Did you see the latest TV commercial for Tesla Motors' Model S? Of course not. Thankfully, Tesla doesn't advertise and try the patience of TV viewers who would do anything to avoid sitting through another idiotic spot from Mercedes-Benz, BMW, Audi, Cadillac and the Japanese luxury brands.



By VICTOR E. SASSON
EDITOR

How about that TV commercial for the Infiniti Q-Something, the one with the bored young man sitting in the back seat of a luxury sedan as it speeds down the highway on top of a car carrier?

Turns out the car has a so-called revolutionary feature, but you don't find out what that is until the male model, his face covered in a two-day-old beard, climbs behind the wheel and actually drives the car off of the truck in reverse, then speeds off down the highway.

How did they do that without tearing up the transmission, transaxle and so forth?


Adaptive steering?

Then it's revealed. This Infiniti Q-Something claims to be the only car with "direct adaptive steering."

What the hell is that? I can adjust the steering in my Tesla Model S from "comfort" to "standard" to "sport."

Do I have "direct adaptive steering," too? Even if I did, I'd never buy a car for that reason alone.

Then, Infiniti runs other TV commercials, emphasizing the safety of rear-view cameras and warning systems when backing up in its gas-guzzling SUVs, each of which could squash you like a bug.

Did the same ad agency do the two commercials for Nissan's luxury division?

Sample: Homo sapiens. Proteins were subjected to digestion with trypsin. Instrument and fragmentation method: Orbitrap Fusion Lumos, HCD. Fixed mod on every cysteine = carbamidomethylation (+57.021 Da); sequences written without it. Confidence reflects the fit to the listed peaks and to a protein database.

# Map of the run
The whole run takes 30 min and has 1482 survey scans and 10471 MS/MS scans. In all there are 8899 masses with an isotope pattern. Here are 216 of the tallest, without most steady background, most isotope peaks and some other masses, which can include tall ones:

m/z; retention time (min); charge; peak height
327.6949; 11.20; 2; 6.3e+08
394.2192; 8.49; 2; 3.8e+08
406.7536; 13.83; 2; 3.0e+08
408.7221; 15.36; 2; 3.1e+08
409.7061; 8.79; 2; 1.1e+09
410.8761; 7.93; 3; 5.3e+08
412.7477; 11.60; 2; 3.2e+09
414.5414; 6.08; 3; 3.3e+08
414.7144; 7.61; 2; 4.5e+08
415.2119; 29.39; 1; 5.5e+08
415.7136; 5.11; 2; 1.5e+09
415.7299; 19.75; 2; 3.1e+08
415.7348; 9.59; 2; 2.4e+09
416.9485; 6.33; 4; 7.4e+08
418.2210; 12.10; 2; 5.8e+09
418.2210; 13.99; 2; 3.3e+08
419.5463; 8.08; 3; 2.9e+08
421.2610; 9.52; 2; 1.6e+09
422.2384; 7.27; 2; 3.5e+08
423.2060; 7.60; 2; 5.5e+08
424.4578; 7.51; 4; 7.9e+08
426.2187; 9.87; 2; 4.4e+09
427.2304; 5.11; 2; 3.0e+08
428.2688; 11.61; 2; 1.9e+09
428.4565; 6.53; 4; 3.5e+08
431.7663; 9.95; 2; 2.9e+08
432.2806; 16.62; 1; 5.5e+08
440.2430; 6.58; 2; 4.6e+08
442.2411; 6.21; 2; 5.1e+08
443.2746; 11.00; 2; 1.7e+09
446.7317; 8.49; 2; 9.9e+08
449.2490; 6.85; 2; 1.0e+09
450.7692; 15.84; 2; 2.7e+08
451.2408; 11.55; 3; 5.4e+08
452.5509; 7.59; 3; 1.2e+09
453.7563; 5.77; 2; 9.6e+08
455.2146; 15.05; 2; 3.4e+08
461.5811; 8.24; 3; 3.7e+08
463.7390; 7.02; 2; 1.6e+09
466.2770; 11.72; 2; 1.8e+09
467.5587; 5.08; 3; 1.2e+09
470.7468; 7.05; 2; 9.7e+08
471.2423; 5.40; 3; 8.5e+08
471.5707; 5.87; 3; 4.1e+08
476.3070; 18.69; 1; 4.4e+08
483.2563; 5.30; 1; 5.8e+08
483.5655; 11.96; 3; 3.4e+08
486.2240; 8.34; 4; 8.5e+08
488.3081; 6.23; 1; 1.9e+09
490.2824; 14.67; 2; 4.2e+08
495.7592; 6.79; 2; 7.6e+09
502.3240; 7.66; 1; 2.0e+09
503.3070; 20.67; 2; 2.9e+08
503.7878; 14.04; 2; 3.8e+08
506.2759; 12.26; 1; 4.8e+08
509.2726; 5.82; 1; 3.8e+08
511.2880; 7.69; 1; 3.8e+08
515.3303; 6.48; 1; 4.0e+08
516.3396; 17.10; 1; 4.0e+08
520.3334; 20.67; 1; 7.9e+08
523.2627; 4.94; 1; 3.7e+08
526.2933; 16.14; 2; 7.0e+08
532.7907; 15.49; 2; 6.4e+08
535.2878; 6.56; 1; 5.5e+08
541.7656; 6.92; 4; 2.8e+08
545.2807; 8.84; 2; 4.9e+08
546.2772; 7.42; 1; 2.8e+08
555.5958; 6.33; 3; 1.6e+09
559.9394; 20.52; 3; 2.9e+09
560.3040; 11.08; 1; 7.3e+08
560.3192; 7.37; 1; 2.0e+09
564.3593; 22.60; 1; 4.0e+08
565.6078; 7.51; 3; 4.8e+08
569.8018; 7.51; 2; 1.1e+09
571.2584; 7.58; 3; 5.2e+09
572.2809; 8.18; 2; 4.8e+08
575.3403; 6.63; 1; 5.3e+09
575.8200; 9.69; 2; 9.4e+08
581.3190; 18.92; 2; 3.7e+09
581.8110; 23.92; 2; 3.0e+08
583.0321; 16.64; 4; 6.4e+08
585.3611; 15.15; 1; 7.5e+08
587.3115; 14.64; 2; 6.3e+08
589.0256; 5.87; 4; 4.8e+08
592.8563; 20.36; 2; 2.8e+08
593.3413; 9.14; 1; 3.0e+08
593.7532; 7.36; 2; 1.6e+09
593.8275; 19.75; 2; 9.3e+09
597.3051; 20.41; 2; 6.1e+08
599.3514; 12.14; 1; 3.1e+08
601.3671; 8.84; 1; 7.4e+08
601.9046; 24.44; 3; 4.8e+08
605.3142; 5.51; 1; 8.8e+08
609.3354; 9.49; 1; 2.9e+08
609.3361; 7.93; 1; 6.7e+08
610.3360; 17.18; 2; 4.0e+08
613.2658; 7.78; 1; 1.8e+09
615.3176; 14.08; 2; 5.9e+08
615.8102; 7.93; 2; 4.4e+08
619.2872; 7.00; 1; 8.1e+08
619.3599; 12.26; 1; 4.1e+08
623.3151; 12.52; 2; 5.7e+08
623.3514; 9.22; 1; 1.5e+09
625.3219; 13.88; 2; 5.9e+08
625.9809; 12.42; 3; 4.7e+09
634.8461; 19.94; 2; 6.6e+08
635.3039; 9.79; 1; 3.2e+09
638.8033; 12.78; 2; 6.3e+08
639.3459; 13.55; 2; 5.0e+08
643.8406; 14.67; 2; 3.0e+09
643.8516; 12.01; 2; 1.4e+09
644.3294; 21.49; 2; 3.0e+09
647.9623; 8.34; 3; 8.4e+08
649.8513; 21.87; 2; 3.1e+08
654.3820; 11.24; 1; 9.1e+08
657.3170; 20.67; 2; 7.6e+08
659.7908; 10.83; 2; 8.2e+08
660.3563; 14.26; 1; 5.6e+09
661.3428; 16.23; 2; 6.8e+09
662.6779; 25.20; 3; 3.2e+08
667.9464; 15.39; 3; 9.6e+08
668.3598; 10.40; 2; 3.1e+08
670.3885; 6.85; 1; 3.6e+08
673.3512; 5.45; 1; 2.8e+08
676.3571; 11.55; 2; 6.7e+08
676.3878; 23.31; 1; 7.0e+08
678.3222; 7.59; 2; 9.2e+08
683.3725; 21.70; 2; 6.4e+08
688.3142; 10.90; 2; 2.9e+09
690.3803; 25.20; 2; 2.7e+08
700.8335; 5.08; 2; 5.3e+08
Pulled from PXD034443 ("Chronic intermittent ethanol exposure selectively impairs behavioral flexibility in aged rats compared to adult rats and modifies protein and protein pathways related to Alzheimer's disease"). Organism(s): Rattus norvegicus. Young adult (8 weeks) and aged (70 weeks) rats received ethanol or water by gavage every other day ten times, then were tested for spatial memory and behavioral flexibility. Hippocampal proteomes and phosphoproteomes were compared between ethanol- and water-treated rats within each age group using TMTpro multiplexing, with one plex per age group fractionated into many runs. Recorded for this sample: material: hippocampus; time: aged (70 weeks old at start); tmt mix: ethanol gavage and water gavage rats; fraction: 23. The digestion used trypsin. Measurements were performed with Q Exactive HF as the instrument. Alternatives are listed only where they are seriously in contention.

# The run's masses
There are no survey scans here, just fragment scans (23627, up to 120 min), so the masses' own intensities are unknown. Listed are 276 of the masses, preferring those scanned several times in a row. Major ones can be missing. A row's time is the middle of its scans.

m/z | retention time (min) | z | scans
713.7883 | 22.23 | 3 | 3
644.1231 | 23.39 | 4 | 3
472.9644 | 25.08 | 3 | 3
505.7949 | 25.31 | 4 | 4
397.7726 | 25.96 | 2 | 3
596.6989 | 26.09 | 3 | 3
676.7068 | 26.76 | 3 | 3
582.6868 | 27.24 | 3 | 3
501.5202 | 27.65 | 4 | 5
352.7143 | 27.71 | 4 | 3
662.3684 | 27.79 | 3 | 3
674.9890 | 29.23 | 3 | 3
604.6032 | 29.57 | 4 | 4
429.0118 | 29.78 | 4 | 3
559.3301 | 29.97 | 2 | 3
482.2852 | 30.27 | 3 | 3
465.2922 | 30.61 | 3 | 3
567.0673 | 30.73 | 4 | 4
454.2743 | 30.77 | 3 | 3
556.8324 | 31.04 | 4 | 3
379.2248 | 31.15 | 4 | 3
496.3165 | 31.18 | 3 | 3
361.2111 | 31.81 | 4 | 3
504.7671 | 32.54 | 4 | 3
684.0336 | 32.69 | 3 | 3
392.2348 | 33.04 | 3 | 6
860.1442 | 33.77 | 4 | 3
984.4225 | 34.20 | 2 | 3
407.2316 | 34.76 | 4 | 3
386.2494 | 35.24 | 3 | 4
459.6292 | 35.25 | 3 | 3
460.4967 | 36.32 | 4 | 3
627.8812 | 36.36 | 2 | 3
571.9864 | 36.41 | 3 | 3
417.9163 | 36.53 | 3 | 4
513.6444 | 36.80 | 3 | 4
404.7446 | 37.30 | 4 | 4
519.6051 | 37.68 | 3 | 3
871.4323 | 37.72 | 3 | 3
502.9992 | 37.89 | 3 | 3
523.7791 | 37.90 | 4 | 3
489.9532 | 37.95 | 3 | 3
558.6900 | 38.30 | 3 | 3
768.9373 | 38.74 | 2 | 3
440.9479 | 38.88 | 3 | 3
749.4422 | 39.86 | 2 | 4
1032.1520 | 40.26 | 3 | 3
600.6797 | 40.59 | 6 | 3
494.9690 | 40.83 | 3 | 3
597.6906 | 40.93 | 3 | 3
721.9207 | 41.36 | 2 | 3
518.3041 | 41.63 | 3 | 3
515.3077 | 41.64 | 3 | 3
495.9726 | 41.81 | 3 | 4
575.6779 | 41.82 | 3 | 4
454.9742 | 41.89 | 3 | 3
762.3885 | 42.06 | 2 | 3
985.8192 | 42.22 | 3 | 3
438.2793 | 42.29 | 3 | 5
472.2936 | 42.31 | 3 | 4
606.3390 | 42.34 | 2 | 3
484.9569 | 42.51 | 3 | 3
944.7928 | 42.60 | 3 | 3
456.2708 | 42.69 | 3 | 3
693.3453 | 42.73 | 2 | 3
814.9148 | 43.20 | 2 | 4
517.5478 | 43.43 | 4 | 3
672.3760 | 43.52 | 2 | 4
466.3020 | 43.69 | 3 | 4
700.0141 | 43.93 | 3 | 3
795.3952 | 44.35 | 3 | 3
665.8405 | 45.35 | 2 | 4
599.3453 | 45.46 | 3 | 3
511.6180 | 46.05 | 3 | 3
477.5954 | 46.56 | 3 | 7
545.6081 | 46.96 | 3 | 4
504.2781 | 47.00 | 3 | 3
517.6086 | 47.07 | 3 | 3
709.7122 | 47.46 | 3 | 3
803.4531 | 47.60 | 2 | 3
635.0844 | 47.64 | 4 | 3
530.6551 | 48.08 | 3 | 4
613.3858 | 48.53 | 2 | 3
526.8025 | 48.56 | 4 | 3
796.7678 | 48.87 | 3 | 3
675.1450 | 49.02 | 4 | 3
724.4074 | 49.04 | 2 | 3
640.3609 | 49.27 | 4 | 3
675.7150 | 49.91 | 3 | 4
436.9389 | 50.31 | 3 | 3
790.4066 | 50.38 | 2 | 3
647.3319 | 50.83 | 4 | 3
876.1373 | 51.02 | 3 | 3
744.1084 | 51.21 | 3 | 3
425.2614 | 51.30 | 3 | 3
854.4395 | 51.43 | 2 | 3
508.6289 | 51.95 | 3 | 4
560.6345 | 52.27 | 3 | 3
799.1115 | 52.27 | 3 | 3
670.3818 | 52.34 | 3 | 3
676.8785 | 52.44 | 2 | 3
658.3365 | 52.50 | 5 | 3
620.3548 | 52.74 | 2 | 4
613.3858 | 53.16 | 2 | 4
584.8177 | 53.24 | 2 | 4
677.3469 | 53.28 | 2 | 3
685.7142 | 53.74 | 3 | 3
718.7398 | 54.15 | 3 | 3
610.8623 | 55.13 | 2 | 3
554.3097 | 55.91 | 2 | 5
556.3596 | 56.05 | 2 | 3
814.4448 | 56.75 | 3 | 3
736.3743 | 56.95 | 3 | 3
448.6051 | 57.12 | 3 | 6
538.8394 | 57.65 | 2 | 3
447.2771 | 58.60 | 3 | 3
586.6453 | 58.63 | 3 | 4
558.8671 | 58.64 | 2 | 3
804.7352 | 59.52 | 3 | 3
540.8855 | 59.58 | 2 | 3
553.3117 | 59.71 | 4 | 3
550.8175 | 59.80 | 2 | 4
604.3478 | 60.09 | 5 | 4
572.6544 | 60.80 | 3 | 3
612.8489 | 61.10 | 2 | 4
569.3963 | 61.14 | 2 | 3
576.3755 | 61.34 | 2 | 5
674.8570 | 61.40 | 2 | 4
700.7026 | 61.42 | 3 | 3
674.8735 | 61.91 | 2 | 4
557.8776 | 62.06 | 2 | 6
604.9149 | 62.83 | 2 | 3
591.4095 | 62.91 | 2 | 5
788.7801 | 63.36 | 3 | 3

What were they saying when the Infiniti-on-the-car-carrier commercial was being discussed?


Look-alike luxury cars

The ad agency was probably looking for a dramatic way to distinguish the Infiniti sedan from similar cars sold by Lexus and Acura.

But why would anyone who saw that bizarre TV spot run out to buy the Infiniti over the others?


From the ridiculous to the sublime: Did same ad agency do TV spots for Infiniti?

Did you see the latest TV commercial for Tesla Motors' Model S? Of course not. Thankfully, Tesla doesn't advertise and try the patience of TV viewers who would do anything to avoid sitting through another idiotic spot from Mercedes-Benz, BMW, Audi, Cadillac and the Japanese luxury brands.



By VICTOR E. SASSON
EDITOR

How about that TV commercial for the Infiniti Q-Something, the one with the bored young man sitting in the back seat of a luxury sedan as it speeds down the highway on top of a car carrier?

Turns out the car has a so-called revolutionary feature, but you don't find out what that is until the male model, his face covered in a two-day-old beard, climbs behind the wheel and actually drives the car off of the truck in reverse, then speeds off down the highway.

How did they do that without tearing up the transmission, transaxle and so forth?


Adaptive steering?

Then it's revealed. This Infiniti Q-Something claims to be the only car with "direct adaptive steering."

What the hell is that? I can adjust the steering in my Tesla Model S from "comfort" to "standard" to "sport."

Do I have "direct adaptive steering," too? Even if I did, I'd never buy a car for that reason alone.

Then, Infiniti runs other TV commercials, emphasizing the safety of rear-view cameras and warning systems when backing up in its gas-guzzling SUVs, each of which could squash you like a bug.

Did the same ad agency do the two commercials for Nissan's luxury division?

What were they saying when the Infiniti-on-the-car-carrier commercial was being discussed?


Look-alike luxury cars

The ad agency was probably looking for a dramatic way to distinguish the Infiniti sedan from similar cars sold by Lexus and Acura.

But why would anyone who saw that bizarre TV spot run out to buy the Infiniti over the others?


No comments:

Post a Comment